Susan Barbour, RN, MS, FNP| December 1, 2010
Admitted to the hospital with right-hip and left-arm fractures, an elderly woman remained on the same bed from the emergency department for nearly 16 hours and developed a moderate-sized, stage 2 pressure ulcer.
Caprice C. Greenberg, MD, MPH| October 1, 2010
Following an appendectomy, an elderly man continued to have right lower quadrant pain. Reviewing the specimen removed during the surgery, the pathologist found no appendiceal tissue. The patient was emergently taken back to the OR, and the appendix was located and removed.
Manish K. Sethi, MD| February 1, 2010
Over the course of 2 years, a patient who frequently came to the emergency department complaining of abdominal pain underwent 12 CT scans of the abdomen and pelvis. All of them were completely normal.
Mary H. McGrath, MD, MPH| December 1, 2009
Eager to have his knee replaced, an active older patient travels overseas for the surgery. At home 2 weeks later, he develops acute pain and swelling in his knee. A local orthopedic surgeon's office tells him to contact his operating physician, nearly 5000 miles away.
Ernest J. Ring, MD; Jane E. Hirsch, RN, MS| October 1, 2009
Cardiology consultation on an elderly man admitted to the orthopedic service following a hip fracture reveals aortic stenosis. The cardiologist recommends against surgery, due to the risk of anesthesia. When the nurse reads these recommendations to the orthopedic resident, he calls her "stupid" and contacts the OR to schedule the surgery anyway. The Chief Medical Officer is called to intervene.
Christopher Fee, MD| March 21, 2009
Interrupted during a telephone handoff, an ED physician, despite limited information, must treat a patient in respiratory arrest. The patient is stabilized and transferred to the ICU with a presumed diagnosis of aspiration pneumonia and septic shock. Later, ICU physicians obtain further history that leads to the correct diagnosis: pulmonary embolism.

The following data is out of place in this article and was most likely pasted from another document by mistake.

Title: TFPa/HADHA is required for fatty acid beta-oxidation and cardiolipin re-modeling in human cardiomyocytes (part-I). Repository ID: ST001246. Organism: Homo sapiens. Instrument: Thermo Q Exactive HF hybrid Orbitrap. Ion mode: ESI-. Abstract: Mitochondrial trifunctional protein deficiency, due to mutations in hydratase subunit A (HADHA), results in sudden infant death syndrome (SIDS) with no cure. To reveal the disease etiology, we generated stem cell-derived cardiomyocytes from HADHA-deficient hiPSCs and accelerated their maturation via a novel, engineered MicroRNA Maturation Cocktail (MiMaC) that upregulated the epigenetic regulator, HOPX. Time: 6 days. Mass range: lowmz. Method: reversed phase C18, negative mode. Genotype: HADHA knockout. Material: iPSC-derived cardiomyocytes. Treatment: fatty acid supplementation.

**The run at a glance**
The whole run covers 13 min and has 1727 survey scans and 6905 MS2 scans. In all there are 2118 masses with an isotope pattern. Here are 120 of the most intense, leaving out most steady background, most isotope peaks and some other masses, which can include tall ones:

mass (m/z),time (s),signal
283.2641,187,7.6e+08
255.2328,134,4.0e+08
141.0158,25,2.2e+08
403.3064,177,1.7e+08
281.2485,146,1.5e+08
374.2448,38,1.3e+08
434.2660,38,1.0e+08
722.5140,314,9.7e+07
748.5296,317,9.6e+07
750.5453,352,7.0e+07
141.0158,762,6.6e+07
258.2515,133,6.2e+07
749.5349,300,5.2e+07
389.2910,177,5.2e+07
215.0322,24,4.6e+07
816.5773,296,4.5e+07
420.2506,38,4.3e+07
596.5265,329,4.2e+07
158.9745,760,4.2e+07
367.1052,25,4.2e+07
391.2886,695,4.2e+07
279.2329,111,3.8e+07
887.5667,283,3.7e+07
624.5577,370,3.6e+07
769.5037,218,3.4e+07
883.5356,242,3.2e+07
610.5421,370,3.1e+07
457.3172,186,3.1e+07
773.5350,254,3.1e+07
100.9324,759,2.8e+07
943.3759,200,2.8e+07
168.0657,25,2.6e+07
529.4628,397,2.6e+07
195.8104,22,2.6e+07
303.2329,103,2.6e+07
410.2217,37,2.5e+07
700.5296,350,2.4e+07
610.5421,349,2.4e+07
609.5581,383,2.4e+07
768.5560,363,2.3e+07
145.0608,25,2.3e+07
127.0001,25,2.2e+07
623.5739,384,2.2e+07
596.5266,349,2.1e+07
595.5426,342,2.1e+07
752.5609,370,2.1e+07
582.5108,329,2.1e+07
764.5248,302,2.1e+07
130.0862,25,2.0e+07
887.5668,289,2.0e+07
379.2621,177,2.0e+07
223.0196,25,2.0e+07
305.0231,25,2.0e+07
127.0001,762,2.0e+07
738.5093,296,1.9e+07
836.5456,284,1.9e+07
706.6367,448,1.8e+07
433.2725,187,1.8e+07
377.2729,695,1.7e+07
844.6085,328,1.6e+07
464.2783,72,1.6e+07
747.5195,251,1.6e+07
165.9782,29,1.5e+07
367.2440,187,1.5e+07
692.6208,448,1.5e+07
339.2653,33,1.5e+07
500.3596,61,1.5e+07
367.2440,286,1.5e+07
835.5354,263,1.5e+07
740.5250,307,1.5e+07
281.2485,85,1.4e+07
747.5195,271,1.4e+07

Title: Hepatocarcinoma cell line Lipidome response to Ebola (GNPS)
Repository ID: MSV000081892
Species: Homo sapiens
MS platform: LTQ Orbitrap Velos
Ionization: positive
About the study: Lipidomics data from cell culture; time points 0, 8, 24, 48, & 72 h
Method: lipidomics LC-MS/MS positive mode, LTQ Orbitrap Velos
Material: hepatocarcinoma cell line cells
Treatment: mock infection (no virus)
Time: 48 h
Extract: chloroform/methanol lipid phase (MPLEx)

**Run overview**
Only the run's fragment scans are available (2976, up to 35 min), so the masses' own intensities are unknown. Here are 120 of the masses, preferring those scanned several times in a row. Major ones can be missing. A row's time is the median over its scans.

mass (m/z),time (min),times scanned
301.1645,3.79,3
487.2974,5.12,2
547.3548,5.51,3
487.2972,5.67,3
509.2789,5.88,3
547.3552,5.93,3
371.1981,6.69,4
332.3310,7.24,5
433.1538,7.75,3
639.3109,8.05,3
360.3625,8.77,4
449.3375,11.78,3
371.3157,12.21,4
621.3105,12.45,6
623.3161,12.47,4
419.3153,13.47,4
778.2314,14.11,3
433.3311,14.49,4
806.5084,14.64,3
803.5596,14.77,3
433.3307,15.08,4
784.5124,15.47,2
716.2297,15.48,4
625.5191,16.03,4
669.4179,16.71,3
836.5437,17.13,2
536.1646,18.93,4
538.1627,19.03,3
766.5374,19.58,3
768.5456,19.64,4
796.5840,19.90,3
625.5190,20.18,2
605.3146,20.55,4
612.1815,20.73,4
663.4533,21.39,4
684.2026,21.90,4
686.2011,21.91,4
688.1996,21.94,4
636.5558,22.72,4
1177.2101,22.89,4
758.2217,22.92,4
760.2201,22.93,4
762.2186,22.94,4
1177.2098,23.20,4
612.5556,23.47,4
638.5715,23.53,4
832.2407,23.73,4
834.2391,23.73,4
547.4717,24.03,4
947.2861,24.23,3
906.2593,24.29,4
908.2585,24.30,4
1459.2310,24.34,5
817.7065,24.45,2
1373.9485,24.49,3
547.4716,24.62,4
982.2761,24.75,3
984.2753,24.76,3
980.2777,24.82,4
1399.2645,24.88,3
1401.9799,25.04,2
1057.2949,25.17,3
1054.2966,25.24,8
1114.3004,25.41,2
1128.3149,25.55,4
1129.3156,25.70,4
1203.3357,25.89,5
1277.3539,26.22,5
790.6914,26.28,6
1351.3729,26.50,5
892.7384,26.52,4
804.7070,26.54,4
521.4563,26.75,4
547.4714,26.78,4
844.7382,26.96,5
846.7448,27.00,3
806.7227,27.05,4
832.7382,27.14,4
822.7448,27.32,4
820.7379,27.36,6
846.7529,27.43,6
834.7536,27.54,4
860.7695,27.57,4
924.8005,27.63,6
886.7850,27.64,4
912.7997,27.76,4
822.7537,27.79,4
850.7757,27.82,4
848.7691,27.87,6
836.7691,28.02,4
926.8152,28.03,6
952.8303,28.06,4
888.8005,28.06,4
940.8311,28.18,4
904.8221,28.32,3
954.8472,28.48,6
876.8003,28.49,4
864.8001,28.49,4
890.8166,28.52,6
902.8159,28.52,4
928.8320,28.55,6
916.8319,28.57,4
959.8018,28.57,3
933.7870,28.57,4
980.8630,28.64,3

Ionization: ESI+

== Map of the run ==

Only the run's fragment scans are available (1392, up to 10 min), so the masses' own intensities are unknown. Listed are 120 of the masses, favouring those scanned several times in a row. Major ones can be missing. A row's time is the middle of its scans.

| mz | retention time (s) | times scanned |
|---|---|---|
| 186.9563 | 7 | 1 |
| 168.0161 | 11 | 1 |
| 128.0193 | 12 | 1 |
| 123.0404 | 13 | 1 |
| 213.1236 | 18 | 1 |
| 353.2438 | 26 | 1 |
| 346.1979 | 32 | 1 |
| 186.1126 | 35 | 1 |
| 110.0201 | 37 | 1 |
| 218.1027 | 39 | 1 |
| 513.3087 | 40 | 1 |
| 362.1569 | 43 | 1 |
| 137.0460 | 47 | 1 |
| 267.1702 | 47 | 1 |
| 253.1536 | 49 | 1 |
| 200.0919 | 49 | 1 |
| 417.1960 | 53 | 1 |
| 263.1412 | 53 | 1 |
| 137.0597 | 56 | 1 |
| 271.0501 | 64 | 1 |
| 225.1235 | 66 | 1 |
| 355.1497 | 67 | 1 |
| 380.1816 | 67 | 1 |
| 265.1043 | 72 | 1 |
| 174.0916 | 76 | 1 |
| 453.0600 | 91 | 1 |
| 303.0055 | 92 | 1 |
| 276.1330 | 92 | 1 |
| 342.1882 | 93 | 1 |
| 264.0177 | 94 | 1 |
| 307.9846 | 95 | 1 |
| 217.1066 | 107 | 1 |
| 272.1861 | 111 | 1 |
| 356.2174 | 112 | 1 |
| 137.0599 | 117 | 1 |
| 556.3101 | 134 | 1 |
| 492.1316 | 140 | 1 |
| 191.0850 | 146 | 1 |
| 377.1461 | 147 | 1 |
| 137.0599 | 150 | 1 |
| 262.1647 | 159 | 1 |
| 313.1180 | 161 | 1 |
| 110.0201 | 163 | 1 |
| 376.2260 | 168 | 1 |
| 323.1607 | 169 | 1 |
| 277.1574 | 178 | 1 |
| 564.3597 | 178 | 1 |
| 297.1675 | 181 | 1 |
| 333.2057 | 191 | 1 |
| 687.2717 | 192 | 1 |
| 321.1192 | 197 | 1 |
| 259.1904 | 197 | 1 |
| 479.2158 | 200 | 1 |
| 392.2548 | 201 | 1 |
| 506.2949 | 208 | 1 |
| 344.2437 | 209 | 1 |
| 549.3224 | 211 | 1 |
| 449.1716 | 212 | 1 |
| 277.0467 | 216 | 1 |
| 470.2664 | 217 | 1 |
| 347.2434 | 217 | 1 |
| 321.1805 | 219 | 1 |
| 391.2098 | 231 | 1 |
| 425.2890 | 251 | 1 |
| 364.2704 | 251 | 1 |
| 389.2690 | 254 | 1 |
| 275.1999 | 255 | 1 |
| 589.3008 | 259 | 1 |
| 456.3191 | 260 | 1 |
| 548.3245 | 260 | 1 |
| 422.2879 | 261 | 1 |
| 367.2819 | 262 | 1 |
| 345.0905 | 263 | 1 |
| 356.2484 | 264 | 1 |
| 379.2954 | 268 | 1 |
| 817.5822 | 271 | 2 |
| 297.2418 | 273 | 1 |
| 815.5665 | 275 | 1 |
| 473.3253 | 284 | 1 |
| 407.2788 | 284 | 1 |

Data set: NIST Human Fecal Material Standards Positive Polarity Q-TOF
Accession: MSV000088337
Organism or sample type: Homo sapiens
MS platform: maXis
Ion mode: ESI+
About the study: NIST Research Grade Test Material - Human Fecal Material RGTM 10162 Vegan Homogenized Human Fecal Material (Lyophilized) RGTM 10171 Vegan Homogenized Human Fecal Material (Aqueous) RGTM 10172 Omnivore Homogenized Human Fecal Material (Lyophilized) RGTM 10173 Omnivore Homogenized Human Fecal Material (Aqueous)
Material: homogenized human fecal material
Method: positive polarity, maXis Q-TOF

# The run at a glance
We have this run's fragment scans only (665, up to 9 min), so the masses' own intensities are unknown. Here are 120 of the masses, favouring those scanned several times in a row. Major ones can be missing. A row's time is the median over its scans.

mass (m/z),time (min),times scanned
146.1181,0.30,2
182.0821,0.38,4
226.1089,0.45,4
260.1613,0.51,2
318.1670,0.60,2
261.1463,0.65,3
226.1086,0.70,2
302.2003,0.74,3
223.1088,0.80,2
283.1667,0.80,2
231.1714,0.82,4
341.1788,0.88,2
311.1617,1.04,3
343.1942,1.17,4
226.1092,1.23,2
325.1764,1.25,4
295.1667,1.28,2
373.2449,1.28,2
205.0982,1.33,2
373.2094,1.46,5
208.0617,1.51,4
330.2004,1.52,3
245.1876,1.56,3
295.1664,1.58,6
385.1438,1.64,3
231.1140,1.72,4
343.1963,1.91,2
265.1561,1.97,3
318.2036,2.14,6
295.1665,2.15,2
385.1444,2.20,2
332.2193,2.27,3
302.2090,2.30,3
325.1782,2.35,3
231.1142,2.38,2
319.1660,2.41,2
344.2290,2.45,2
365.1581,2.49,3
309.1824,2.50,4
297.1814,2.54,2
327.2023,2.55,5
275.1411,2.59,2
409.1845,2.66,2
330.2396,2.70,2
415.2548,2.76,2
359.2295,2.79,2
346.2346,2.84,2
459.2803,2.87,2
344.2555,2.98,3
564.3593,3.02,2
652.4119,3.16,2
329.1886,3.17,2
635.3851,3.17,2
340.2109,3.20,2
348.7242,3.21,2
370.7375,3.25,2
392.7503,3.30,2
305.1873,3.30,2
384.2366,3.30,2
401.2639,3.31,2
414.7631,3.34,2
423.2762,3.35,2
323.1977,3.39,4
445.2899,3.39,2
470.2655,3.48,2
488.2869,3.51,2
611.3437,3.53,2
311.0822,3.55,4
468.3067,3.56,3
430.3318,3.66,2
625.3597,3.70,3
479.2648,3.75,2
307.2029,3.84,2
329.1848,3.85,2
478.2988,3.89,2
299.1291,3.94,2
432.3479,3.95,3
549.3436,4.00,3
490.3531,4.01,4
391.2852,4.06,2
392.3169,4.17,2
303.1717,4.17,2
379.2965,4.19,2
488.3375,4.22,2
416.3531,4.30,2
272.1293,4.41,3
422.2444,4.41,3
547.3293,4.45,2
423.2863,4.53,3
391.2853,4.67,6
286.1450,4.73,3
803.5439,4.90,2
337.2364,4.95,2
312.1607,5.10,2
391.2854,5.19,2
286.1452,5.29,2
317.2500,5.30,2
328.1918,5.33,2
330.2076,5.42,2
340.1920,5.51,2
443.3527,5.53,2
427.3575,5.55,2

Jesse M. Pines, MD, MBA, MSCE| January 1, 2009
An elderly man, recently discharged from one hospital after having his automated internal cardioverter-defibrillator (AICD) replaced, is taken to another hospital when his AICD misfires multiple times.
Bruce D. Adams, MD| October 1, 2007
A code blue is called on an elderly man with a history of coronary artery disease, hypertension, and schizophrenia hospitalized on the inpatient psychiatry service. Housestaff covering the code team did not know where the service was located, and when the team arrived, they found their equipment to be incompatible with the leads on the patient.
Conrad V. Fernandez, MD| June 1, 2007
A healthy woman who volunteered to participate in a radiology study was notified several weeks later of a "major abnormality" discovered on her MRI. She sought further evaluation and was diagnosed with uterine cancer.
James A. Yates, MD| March 1, 2006
A man undergoes plastic surgery at an outpatient center and winds up with a complication requiring prolonged stay in the ICU.
D. John Doyle, MD, PhD | August 21, 2005
Following surgery, a woman receives morphine via a patient-controlled analgesia (PCA) pump. A few hours after arriving on the floor, she is found barely breathing.
Daniel Mason, MD| September 1, 2004
A medical student discovers that a hospital's radiology records are accessible via Internet, without any security, and struggles with whether and to whom to report the obvious HIPAA violation.
Bryan A. Liang, MD, PhD, JD| May 1, 2004
Understanding that she may lose her life without it, a woman severely injured in a collision rejects a blood transfusion for religious reasons. However, her parents persuade the physicians otherwise, and the woman lives.
Colin F. Mackenzie, MD| March 1, 2004
Video monitors near the operating room reveal a patient's identity, and gossip spreads about a very private issue.